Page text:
Once a part of Bassenthwaite, but now connected only by the River Derwent, oblong shaped Derwent Water lies south of Keswick. It is the Lake District's third largest lake, and its waters shelter five islands.
Lord's, Vicar's, and St Herbert's are the three main islands. Wooded Lord's island is five acres in size and once belonged to the Derwentwater family. Vicar's island is six acres and is so named because it was the property of Fountains Abbey in Yorkshire.
In the past a floating island has been seen in the south-east corner of the lake. Here the water is only about six feet deep. At times the island covered as much as half an acre, but only barely cleared the lake's surface. In the year 1831 the island was seen from June 10 through September 24.
On occasion a ‘bottom wind’ agitates the lake. During periods of heavy rainfall the water tumbling down from the steep mountains into the lake causes a rise in its level.
Watched over by the fells of Derwent, and Castlerigg, the lake was described by John Keats as being “shut in with rich-toned mountains”. Borrowdale's mountains are to the south; Newlands on the west; and Skiddaw to the north.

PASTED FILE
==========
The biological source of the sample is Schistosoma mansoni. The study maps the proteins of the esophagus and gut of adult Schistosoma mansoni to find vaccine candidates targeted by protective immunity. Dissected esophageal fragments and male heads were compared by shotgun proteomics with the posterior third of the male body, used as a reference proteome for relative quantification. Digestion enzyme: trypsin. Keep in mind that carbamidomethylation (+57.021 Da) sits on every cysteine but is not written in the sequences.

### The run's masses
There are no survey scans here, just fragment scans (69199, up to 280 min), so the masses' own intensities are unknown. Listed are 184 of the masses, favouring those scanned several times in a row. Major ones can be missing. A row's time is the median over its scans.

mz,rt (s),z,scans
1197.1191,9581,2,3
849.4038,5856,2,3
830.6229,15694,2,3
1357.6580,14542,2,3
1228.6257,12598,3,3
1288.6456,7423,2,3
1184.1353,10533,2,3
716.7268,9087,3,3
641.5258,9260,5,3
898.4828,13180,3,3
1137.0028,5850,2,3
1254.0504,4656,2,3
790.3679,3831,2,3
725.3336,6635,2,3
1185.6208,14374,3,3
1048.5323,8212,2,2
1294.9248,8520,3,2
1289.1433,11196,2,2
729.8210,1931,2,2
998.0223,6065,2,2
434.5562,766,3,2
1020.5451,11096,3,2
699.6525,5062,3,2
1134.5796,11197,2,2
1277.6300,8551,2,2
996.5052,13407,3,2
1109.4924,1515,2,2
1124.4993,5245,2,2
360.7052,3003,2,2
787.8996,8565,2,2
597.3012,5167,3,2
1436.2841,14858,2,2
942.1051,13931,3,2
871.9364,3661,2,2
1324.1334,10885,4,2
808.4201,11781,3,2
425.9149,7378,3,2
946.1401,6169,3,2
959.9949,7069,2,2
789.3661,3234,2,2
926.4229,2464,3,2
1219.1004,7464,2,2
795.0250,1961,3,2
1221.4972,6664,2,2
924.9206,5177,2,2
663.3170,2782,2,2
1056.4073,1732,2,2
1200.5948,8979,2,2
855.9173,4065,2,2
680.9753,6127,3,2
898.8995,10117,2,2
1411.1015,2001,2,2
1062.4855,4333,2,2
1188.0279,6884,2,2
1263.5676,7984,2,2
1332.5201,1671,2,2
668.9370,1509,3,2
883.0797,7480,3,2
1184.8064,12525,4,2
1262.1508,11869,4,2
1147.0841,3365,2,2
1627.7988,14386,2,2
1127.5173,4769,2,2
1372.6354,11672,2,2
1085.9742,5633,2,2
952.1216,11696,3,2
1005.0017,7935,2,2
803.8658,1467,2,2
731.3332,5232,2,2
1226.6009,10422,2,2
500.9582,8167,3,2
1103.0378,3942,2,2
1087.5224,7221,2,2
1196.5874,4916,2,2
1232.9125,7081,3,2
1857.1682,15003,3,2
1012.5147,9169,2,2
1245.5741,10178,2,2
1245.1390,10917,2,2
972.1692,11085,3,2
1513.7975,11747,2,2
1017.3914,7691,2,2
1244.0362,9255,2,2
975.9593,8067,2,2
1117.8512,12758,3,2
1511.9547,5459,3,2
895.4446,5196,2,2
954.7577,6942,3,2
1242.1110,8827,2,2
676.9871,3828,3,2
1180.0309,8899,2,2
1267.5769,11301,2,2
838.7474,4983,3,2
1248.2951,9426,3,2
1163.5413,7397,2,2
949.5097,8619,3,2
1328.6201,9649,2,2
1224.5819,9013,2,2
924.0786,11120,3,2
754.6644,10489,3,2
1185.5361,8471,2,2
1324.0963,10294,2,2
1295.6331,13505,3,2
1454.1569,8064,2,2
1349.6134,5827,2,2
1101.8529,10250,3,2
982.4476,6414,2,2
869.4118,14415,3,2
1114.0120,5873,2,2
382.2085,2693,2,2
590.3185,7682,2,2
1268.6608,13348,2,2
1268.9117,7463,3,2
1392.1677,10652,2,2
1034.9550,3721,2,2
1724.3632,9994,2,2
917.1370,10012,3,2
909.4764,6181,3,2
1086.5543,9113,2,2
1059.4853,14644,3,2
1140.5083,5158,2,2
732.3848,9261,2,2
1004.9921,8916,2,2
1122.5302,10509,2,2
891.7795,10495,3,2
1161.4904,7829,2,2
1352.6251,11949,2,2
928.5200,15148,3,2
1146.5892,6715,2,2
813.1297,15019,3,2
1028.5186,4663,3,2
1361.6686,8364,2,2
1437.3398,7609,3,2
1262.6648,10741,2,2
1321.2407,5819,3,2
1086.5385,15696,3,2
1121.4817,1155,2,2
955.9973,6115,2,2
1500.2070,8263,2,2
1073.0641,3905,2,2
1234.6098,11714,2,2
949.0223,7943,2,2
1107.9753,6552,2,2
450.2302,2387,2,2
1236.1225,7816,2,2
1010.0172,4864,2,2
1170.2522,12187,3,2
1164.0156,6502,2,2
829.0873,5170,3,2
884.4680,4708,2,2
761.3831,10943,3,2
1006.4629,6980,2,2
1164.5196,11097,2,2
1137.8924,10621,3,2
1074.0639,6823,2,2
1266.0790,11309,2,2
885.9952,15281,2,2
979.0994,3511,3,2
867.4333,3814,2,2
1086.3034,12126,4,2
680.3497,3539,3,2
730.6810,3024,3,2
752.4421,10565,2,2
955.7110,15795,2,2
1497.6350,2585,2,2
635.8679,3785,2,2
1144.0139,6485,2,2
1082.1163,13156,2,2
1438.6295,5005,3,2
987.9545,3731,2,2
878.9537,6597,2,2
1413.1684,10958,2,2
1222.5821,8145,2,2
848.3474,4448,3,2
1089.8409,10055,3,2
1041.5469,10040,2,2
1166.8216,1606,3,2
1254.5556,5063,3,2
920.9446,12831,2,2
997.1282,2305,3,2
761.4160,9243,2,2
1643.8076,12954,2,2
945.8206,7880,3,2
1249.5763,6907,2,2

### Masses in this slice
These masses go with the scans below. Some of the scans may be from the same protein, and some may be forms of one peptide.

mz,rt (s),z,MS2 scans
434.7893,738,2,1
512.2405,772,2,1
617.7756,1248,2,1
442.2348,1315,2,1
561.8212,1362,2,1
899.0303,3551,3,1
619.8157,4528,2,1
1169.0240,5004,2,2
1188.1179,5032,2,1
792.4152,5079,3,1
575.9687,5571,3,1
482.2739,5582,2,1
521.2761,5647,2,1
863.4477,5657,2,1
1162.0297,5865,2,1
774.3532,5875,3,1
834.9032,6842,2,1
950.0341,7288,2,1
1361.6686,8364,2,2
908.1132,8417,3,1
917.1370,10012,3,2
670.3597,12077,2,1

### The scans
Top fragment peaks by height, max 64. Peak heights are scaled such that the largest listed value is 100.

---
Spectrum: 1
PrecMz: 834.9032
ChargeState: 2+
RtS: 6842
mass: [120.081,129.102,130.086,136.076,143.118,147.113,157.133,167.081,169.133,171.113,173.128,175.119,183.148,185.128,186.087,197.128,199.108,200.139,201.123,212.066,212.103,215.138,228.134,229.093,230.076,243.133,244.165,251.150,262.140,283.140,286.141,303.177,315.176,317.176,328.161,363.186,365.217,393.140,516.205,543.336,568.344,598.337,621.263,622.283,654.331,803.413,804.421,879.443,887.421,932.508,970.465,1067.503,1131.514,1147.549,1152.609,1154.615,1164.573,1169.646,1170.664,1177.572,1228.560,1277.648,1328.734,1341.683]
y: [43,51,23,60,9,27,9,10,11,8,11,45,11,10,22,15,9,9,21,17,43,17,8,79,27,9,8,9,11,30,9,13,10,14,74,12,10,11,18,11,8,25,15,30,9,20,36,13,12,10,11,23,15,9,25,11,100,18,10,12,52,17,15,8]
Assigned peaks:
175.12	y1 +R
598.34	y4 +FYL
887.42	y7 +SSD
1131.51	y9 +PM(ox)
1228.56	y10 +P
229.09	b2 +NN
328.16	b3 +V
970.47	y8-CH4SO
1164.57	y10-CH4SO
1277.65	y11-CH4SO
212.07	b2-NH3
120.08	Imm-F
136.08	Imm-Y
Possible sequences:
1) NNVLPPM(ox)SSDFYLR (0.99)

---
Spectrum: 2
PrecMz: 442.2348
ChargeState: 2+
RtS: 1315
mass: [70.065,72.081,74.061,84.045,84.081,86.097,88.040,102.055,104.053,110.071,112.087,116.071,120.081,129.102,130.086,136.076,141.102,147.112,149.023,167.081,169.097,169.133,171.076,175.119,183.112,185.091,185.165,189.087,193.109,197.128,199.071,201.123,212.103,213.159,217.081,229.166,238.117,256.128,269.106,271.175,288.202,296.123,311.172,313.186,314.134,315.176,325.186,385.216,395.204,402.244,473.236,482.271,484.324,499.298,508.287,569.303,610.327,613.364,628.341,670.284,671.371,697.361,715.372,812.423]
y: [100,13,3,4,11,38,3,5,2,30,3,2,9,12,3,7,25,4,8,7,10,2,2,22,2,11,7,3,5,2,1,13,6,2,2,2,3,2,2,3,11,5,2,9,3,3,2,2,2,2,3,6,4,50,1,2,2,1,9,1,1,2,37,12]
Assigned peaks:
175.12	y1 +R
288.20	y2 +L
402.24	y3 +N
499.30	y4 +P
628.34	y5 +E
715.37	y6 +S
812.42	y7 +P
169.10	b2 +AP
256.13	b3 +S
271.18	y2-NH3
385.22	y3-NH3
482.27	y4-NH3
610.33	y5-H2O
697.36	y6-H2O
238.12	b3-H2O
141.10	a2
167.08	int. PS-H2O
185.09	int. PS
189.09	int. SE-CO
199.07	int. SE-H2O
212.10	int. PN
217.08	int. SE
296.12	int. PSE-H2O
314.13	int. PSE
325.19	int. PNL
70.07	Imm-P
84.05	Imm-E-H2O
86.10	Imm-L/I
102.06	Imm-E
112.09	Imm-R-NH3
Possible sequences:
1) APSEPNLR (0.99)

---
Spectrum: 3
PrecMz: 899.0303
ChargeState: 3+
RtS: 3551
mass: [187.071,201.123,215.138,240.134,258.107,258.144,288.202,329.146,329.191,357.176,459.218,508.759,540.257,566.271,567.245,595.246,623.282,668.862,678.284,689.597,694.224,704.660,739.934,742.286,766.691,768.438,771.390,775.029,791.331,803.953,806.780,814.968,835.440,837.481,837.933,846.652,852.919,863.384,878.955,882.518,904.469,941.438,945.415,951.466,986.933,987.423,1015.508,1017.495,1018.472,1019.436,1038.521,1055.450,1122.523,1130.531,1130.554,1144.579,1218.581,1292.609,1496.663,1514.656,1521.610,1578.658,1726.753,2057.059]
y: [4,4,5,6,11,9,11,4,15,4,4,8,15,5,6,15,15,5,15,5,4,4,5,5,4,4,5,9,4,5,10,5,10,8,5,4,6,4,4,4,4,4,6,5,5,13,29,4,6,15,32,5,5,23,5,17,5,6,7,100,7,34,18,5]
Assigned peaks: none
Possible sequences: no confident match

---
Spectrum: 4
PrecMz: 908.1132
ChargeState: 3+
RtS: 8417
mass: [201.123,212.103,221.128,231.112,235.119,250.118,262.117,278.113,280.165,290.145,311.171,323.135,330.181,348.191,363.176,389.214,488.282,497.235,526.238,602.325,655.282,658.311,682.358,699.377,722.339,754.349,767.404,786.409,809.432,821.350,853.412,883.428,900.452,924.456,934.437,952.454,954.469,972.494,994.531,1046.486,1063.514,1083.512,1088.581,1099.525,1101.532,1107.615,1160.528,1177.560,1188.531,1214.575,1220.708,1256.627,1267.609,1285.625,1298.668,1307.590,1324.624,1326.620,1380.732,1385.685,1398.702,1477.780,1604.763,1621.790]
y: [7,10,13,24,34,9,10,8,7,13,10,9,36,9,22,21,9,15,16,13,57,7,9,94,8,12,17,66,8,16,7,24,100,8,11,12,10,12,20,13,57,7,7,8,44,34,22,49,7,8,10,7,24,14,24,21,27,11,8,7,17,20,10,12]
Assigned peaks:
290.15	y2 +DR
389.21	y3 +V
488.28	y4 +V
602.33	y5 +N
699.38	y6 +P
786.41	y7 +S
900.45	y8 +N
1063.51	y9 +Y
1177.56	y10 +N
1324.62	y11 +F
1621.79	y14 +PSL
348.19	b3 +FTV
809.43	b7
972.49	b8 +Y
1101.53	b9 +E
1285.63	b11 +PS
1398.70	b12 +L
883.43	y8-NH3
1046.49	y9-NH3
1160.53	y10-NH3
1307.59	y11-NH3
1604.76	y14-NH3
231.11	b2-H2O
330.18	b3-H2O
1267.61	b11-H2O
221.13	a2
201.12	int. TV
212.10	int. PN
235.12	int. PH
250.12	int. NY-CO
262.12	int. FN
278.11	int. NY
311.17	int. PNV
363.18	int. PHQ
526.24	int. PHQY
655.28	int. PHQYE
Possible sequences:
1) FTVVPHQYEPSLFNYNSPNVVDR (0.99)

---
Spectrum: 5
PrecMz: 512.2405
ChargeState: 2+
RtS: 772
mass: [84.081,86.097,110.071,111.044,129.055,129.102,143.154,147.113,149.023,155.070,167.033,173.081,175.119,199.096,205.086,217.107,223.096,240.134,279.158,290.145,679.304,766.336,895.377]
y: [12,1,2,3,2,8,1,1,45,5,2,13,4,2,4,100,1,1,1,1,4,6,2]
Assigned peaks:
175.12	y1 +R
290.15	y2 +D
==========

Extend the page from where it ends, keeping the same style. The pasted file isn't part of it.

Just south of the town of Keswick, at Derwent Water's head, is Friar's Crag, a favourite childhood view of author John Ruskin. The spot is so named because of the four-acre island, St Herbert's, in the lake's centre. Pilgrims and monks once gathered here to honour the saint, and William Wordsworth wrote a poem about the hermitage:
“...then wilt thou reverence
This quiet spot; and, Stranger! not unmoved
Wilt thou behold this shapeless heap of stones,
The desolate ruins of St. Herbert's Cell...”
Derwent Water is on the B5289 by Keswick.
Photos courtesy of Tony Richards and Graeme Dougal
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